Facebook defends allowing beheadings footage to continue
Facebook will continue to allow users to show footage of beheadings as long as it is posted in "the right context", MPs have heard.
The social network site has been criticised for allowing such images to be shown, amid warnings they could cause psychological damage.
But Facebook's UK and Ireland policy director Simon Milner said the footage could expose human rights abuses.
There would also be "more prior warnings" on content, he added.
But the Incorporated Society of British Advertisers (ISBA) accused Facebook of lacking a sense of "responsibility".
The US-based company introduced a temporary ban on decapitation clips in May, but announced last month that it believed users should be free to watch them.
Mr Milner, appearing before the Commons Culture, Media and Sport Committee, said: "We are grateful that we live in a country where beheadings aren't normal."
However, he told the MPs that in some parts of the world they were a "normal part of life" and that human rights activists wanted "to use our platform to highlight what's going on".
Such people were "condemning, not glorifying" beheadings and there was "a place for people to share that kind of content in the right context".
The BBC was alerted to Facebook's change in policy last month by a reader who said the firm was refusing to remove a page showing a clip of a masked man killing a woman, which is believed to have been filmed in Mexico.
It was posted under the title, Challenge: Anybody can watch this video?
After facing criticism from its own safety advisers and media commentators, the firm eventually blocked the clip, but continued to allow others on the same theme to remain.
Mr Milner told MPs: "We don't post things to Facebook. It's our users who post to Facebook."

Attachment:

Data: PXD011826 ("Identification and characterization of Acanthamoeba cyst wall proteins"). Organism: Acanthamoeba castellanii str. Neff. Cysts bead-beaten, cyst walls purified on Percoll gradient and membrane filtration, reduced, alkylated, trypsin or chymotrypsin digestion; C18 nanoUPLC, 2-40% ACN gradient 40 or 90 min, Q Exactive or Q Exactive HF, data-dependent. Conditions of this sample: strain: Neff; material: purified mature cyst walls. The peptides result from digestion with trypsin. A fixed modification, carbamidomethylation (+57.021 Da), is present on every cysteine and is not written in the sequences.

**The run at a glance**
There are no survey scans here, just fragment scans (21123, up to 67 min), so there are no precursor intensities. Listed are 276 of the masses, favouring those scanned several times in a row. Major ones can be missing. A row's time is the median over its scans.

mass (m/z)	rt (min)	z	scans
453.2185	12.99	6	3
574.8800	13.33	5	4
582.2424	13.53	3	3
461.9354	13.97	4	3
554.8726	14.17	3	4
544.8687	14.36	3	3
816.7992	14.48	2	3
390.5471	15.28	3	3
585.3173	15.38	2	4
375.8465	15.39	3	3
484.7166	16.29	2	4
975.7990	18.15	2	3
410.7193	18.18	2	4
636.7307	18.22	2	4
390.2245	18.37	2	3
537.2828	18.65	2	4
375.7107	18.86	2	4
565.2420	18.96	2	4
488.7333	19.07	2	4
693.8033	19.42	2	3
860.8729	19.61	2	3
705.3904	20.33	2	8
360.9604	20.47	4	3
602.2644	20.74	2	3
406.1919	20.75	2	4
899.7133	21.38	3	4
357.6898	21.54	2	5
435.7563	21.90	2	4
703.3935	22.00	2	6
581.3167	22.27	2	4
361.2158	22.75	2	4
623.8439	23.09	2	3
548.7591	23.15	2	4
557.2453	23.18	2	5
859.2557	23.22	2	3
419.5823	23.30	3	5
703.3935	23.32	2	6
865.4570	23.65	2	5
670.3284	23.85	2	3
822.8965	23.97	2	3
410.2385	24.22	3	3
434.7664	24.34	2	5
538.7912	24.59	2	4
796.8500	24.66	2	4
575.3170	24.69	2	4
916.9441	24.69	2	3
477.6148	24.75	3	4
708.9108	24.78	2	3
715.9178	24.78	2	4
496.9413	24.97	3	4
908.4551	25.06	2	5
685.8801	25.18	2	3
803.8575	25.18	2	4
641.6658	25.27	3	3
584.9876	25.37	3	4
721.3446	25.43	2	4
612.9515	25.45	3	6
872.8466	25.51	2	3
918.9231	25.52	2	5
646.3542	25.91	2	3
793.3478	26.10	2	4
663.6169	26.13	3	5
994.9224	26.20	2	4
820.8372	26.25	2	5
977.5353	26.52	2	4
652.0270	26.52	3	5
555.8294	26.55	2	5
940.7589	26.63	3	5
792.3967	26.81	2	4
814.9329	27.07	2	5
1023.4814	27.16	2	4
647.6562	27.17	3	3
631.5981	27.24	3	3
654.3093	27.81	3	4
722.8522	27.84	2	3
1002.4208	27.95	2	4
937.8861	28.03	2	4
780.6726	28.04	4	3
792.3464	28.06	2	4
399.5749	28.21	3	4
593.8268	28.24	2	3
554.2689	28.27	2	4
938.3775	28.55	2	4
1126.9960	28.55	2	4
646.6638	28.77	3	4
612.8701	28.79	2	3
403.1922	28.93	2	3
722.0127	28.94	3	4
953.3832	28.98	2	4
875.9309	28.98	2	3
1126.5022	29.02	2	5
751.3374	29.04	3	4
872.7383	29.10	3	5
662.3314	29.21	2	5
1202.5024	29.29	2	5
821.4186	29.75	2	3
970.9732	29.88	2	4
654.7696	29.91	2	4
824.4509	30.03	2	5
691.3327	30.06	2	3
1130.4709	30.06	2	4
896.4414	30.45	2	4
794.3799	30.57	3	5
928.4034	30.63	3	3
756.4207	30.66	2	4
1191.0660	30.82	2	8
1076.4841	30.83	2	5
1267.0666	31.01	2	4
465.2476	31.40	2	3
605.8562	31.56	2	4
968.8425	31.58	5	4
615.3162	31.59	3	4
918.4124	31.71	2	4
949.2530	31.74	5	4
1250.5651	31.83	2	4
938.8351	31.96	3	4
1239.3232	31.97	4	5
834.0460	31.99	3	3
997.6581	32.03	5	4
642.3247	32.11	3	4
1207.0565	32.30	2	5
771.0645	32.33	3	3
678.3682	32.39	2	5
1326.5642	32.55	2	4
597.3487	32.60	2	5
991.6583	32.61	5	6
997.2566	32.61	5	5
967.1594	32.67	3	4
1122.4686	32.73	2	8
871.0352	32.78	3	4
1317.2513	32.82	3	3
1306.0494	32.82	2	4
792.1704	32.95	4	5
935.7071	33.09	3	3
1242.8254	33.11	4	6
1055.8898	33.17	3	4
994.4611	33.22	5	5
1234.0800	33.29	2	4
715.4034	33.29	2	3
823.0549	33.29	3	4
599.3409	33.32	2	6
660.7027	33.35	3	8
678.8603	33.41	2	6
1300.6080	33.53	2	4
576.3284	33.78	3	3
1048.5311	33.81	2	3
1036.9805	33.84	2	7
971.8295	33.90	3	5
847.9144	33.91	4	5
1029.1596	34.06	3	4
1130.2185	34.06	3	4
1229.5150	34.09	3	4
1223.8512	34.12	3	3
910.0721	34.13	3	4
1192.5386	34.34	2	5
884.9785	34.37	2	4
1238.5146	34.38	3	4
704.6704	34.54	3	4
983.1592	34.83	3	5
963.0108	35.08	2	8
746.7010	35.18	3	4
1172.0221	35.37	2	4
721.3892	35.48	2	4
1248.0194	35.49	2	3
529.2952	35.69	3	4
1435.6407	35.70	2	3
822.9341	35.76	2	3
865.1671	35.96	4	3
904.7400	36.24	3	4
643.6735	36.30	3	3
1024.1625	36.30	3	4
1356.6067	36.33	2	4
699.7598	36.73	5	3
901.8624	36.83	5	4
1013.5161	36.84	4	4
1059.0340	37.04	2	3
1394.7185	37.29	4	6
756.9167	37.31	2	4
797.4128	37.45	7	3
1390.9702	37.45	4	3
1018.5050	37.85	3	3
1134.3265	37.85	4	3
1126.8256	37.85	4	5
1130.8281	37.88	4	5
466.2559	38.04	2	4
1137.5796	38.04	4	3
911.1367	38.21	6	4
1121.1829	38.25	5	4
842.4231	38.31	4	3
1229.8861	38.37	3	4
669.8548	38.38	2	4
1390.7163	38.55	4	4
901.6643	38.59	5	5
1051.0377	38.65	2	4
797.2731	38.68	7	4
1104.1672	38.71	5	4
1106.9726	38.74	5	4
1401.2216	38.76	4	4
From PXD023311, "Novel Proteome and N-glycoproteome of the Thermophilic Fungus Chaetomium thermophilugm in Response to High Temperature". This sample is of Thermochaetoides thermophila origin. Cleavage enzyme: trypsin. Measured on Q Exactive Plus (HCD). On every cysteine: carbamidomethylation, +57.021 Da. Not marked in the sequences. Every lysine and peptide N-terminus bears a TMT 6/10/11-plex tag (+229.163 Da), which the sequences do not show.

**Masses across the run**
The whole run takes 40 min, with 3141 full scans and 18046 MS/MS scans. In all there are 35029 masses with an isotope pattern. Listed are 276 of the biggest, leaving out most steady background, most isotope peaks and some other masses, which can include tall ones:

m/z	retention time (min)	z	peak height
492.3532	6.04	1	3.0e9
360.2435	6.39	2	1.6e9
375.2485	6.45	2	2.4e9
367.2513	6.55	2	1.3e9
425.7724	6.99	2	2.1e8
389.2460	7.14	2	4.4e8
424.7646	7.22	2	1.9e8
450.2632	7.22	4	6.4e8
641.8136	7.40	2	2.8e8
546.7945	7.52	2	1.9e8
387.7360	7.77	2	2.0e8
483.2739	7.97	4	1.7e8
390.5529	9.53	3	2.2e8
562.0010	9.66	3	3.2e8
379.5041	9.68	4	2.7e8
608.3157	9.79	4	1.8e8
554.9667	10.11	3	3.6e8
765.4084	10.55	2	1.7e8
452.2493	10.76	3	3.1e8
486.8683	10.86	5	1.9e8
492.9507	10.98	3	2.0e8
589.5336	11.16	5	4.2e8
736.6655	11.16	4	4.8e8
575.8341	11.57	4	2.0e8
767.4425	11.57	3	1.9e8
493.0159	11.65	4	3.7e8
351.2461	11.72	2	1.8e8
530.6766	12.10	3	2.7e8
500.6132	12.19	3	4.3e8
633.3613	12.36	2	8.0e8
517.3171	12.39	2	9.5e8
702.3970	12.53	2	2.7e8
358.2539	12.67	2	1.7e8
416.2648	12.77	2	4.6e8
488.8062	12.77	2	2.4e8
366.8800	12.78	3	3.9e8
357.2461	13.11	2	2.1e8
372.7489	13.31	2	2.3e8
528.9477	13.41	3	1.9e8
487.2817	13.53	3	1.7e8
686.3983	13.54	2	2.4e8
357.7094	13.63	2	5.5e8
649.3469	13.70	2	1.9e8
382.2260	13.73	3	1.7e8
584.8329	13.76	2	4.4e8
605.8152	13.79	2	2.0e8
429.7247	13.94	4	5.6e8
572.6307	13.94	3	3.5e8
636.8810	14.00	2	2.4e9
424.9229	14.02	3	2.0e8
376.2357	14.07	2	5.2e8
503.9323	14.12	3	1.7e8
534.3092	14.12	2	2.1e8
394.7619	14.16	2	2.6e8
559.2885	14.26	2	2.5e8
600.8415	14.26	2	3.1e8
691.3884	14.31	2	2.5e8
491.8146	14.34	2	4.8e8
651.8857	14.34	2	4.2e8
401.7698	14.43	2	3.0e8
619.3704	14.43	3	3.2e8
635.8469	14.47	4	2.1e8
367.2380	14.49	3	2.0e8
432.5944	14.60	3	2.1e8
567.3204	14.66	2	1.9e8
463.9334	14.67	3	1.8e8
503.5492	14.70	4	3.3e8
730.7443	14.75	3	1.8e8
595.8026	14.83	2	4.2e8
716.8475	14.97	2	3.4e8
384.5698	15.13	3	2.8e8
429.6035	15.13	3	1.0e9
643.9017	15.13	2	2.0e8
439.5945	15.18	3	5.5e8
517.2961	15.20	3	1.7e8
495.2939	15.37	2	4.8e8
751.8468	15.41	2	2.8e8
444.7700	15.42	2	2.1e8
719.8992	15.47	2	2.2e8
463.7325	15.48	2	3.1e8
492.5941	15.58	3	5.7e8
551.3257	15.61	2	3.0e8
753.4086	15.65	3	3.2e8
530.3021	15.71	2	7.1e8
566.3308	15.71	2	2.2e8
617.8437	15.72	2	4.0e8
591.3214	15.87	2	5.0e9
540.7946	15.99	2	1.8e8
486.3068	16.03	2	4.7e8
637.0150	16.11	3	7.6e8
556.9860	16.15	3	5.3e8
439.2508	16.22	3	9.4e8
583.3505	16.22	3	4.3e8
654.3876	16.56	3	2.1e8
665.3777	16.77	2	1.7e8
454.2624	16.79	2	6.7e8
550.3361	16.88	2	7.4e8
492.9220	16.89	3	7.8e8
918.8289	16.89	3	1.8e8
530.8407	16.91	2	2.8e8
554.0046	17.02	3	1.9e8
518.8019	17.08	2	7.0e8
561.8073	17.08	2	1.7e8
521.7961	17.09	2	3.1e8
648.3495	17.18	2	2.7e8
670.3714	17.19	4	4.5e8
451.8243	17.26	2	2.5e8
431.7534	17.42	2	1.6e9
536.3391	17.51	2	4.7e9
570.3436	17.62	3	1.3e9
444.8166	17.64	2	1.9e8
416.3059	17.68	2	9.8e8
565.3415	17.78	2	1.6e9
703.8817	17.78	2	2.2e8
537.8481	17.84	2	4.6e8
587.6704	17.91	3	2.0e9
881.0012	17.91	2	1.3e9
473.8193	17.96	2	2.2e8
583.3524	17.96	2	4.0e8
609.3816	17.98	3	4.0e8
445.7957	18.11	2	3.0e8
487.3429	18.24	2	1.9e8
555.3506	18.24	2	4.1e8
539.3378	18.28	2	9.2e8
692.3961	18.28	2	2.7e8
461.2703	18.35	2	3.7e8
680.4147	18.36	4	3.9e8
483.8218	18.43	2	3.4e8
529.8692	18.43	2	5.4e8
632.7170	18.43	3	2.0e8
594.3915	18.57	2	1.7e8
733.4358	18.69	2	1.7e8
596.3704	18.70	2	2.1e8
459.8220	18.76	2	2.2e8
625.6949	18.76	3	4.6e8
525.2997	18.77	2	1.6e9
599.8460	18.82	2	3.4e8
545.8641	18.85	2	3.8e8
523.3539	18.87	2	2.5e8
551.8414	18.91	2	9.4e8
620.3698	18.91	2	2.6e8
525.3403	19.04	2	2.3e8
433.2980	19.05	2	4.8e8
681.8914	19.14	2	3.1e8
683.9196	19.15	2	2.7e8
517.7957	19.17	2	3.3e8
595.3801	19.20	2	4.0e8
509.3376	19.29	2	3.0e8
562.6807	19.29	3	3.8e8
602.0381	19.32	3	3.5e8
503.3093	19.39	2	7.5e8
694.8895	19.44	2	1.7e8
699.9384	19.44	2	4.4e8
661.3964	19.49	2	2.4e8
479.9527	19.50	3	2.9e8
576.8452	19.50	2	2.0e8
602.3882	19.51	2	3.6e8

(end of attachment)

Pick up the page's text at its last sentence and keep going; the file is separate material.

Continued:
He promised that the site would increase the number of prior warnings of distressing content, was "refining" its procedures and was "taking steps to ensure people share more responsibly".
He added: "If you go to Facebook and search for beheadings, you would never be able to find them. In some other parts of the internet they are much easier to find."
But Bob Wootton, ISBA's director of media and advertising, said: "It is of course Facebook's prerogative to be a channel which highlights human rights abuses. But when they actively solicit and take advertising on their pages the conversation changes.
"Advertisers rightly demand that where possible their ads are protected from appearing against explicit content - whatever the context of that content."
He added: "Facebook's intentions are no doubt well-meaning, but they will not be met with anything but concern from the advertisers whose brands appear on those pages. Sadly, they still seem to want all the revenue but none of the responsibility."
Facebook allows anyone aged 13 and above to be a member.
Its terms and conditions state that it will remove photos or videos that "glorify violence" in addition to other banned material.